Sixty percent of Americans and billions across the world spent the last few months of President Barack Obama’s tenure in the posture of a ‘Standing O.’ Accolades have poured in from all nooks and crannies for the leader and man he remained over the last eight years. For his first night back as a private citizen, he will sleep in an unfamiliar bed somewhere in Palm Springs, CA. It might take a while for the familiar burden of caring for the nation and the world to slide off his shoulders like a well-worn backpack. We already miss him. We already feel the absence of his steady and sure hand on the nations’ pulse.
What we know for sure, is that he and his beautiful family will continue to be the model of class, temperance, and fortitude. That’s because the new President Trump has not displayed these leadership qualities yet. Obama leaves us a nation rebuilt economically, reminded of our guiding principles enshrined in the Constitution, and with marching orders to get involved in perfecting this great union via his new website (www.Obama.org )
A recurring theme in Obama’s philosophy was: We are not just our brothers and sisters’ keeper; we are our brothers and sisters. We stand as one or fall significantly diminished.
But even Obama could not save everyone in the entire nation and neither can Donald Trump, despite the loud proclamations he gave at the inauguration. The powers in Washington cannot bring change. With wisdom, they can make a difference, but only God can save wholistically. Change is an individual mandate. So we have to march past the White House, the Capitol, and find the hero within each of us.
“America First” is a selfish, myopic mindset in our collective, sharable existence. It aims to separate the natural rights of humans from the civic rights of citizens as if they are not one and the same. Nobel Prize winner, Toni Morrison warned about the peril of a “rights culture” which unhinges itself from the global capital, meaningful dialogue and our collective identity as human beings.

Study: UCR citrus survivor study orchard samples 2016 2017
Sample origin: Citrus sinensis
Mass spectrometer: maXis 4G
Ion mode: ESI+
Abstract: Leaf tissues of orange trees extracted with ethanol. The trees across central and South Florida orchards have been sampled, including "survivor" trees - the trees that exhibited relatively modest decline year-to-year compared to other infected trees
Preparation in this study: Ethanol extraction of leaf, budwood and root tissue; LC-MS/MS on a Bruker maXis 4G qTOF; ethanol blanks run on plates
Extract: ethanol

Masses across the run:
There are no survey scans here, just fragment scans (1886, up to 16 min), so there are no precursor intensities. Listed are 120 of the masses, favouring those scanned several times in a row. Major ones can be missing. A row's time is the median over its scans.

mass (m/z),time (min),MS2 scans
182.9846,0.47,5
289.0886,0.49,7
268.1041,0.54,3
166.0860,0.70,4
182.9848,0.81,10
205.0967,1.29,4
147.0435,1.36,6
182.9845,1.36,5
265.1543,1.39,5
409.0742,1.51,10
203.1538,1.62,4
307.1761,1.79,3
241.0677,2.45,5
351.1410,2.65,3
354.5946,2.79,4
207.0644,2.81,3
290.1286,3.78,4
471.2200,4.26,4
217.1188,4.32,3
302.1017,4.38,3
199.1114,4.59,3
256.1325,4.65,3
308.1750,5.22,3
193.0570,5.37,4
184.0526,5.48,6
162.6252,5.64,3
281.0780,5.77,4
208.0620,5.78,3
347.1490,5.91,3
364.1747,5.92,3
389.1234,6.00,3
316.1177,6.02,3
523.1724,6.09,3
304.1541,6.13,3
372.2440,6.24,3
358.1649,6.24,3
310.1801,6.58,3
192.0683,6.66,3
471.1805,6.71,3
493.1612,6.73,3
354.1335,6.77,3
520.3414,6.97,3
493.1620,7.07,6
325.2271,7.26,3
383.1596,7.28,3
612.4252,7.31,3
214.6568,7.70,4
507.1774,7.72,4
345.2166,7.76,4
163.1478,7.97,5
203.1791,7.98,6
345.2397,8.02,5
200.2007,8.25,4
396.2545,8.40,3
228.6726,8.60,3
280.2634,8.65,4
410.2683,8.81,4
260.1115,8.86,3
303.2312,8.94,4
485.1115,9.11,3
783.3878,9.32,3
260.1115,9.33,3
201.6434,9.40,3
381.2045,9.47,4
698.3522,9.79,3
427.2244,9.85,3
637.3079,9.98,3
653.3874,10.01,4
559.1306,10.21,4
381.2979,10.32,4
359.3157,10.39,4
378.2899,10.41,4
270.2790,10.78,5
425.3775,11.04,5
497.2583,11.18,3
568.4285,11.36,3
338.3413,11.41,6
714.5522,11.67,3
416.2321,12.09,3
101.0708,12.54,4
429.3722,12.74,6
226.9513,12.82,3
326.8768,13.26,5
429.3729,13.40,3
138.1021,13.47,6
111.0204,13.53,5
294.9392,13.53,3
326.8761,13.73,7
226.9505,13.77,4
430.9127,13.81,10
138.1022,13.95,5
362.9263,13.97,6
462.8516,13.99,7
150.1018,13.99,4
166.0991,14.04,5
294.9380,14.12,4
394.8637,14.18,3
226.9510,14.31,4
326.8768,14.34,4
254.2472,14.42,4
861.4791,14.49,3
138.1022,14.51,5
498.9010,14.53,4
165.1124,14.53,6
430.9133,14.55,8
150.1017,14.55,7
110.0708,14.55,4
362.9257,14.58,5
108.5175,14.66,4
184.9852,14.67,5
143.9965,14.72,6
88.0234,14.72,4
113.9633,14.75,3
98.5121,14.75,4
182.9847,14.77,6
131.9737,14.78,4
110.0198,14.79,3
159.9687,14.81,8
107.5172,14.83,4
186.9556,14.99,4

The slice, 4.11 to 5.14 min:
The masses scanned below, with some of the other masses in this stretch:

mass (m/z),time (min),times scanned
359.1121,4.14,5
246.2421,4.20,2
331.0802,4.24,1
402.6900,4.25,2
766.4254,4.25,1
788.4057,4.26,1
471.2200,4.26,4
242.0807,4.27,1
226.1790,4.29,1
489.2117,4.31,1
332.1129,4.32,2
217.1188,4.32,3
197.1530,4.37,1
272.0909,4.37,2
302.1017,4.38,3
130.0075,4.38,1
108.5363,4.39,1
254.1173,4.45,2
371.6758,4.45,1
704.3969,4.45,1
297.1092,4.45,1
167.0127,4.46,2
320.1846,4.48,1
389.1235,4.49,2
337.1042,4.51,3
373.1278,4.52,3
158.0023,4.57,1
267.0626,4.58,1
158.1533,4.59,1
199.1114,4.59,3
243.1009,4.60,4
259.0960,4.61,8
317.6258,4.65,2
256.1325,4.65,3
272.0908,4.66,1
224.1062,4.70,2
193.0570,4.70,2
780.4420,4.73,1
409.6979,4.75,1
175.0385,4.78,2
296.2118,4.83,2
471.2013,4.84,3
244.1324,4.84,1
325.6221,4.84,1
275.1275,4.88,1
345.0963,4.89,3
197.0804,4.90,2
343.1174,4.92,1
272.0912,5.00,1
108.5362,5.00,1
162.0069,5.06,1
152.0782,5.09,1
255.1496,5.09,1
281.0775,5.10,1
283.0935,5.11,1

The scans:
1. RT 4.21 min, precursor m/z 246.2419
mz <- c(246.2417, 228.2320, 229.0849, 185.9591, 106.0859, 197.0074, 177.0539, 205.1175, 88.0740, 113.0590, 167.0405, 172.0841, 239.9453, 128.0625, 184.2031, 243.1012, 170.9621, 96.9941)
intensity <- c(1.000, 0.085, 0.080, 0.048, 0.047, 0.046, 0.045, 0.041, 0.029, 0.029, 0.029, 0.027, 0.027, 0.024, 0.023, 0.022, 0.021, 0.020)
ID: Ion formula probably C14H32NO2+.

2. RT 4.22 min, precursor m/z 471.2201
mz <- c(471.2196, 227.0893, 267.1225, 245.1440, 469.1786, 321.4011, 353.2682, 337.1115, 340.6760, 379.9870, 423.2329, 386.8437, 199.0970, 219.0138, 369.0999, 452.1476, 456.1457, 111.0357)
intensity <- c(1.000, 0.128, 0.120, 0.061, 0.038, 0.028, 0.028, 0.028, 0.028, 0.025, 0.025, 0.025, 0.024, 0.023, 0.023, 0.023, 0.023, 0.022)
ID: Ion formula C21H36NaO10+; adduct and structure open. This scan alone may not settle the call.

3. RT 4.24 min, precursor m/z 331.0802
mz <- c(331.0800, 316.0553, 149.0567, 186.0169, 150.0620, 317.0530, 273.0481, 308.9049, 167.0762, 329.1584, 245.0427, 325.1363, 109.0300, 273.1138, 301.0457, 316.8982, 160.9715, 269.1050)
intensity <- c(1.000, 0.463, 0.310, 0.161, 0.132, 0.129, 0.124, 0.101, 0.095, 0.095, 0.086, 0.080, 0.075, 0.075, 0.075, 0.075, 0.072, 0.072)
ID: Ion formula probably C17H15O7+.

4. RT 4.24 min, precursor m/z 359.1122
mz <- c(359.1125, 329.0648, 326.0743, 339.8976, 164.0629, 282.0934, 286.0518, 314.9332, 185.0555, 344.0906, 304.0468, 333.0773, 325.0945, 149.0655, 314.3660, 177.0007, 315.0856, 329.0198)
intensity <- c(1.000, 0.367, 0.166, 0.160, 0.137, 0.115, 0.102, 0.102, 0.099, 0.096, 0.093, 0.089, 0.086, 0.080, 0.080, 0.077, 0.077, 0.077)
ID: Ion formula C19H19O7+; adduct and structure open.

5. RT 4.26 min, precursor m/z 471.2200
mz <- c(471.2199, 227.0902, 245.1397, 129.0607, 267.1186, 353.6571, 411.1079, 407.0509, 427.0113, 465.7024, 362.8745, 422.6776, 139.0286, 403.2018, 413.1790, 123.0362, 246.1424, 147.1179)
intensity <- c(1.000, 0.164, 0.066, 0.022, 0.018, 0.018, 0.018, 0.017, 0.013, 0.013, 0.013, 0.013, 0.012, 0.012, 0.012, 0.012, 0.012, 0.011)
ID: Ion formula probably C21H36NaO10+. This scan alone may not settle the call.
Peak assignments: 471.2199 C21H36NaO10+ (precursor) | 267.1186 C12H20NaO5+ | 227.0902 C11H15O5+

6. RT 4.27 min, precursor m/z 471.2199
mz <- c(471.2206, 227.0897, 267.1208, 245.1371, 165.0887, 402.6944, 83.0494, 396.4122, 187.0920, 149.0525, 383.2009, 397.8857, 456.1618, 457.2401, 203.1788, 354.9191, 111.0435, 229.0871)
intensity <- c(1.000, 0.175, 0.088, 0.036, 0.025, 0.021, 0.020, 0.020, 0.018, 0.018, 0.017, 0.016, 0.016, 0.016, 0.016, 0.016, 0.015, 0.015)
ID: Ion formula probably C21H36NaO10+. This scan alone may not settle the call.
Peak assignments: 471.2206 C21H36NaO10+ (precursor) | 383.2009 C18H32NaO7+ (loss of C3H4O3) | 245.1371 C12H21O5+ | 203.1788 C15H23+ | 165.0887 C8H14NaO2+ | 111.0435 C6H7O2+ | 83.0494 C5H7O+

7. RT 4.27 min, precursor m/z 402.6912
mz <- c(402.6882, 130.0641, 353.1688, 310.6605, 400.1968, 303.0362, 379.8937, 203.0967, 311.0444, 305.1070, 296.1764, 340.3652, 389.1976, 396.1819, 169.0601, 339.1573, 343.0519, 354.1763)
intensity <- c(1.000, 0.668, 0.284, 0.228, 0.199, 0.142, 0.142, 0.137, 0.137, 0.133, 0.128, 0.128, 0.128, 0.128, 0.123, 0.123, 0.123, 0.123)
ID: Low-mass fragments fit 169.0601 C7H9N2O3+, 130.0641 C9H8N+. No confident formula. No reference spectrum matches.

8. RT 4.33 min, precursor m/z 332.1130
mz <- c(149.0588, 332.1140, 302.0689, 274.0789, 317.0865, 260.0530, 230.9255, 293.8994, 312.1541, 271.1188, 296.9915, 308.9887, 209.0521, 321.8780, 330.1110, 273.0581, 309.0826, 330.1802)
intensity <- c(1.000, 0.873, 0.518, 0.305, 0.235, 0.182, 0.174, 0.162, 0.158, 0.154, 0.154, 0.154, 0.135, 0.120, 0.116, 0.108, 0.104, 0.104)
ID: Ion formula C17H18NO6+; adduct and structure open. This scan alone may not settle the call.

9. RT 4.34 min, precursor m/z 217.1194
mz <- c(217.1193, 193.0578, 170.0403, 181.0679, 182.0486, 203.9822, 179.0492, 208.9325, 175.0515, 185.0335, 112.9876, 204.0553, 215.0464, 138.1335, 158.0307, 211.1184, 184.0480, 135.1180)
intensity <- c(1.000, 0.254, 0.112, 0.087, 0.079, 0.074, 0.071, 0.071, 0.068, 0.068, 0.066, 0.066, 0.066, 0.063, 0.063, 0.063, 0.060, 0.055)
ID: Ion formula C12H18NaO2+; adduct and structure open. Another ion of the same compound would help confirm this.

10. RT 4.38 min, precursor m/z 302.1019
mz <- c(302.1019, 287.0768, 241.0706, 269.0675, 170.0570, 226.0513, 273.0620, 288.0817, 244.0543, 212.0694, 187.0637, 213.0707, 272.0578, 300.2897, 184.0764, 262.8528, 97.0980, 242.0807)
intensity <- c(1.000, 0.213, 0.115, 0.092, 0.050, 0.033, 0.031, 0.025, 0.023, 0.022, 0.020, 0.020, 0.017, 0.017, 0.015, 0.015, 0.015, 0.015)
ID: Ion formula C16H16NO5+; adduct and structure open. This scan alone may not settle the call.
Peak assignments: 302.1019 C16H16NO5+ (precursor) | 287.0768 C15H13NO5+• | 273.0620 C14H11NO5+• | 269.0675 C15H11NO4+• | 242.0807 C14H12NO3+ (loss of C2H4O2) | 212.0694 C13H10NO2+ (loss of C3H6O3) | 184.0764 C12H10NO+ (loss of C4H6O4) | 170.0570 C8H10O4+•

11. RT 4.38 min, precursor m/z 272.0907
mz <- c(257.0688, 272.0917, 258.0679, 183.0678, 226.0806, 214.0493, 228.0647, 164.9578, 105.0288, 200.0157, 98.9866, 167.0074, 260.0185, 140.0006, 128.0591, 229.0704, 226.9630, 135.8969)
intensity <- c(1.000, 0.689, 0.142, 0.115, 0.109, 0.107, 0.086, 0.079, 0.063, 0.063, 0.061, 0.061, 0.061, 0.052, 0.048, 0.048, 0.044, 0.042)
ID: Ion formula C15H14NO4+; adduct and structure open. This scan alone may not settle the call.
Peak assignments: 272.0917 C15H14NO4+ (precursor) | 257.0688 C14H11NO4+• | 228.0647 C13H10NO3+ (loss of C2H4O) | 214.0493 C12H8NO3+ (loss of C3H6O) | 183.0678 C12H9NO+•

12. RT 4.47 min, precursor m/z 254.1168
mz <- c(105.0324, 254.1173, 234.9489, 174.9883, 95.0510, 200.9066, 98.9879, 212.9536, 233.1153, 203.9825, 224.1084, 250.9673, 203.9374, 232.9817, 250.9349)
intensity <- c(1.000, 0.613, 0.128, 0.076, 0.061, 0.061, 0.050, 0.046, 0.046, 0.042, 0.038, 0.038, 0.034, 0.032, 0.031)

G. C. Spivak at a roundtable discussion reminded us that “Ours is a culture of convenience.” It takes too much effort to have empathy, to engage with the other side, hence our preference to bury our heads like the ostrich in the sand and just fend for ourselves. I assert, based on Spivak’s statement that because our identity does not [simply] disappear, Trump is proposing an impossible dream.
“Do not put your confidence in powerful people (influential mortals); there is no help for you there.” (Psalm 146:3)
‘We the people’ did not get to choose who would be in power. Secretary Hillary Clinton stands stoic but regal, her three million plus votes advantage over President Trump, is evidenced in the overshot image of the sparse crowds compared to Obama’s at the inauguration and the parade viewing stands.
Trump unlike Obama, was not the people’s democratic choice, but the product of the Republic’s mechanism, the Electoral College. However, we have accepted the inevitable and the call to pray for wisdom for our new leaders. As parents, we are compelled to step up and provide the example our children need. As a democratic society, we must engage in the process and hold politicians accountable. Speak up, loud! We have a responsibility to present a better world to the future generation. We must love like never before because we are humans first, then citizens.
May God bless the United States of America and heal the fragmented dreams, realities, and cultures within our country and the world.
Morrison, Toni, Gayatri Chakravorty Spivak, and Ngahuia Te Awekotuku. 2005. “Guest Column: Roundtable on the Future of the Humanities in a Fragmented World.” PMLA. 120 (3): 715-723.
Image Credits: Pixabay, Google & MSNBC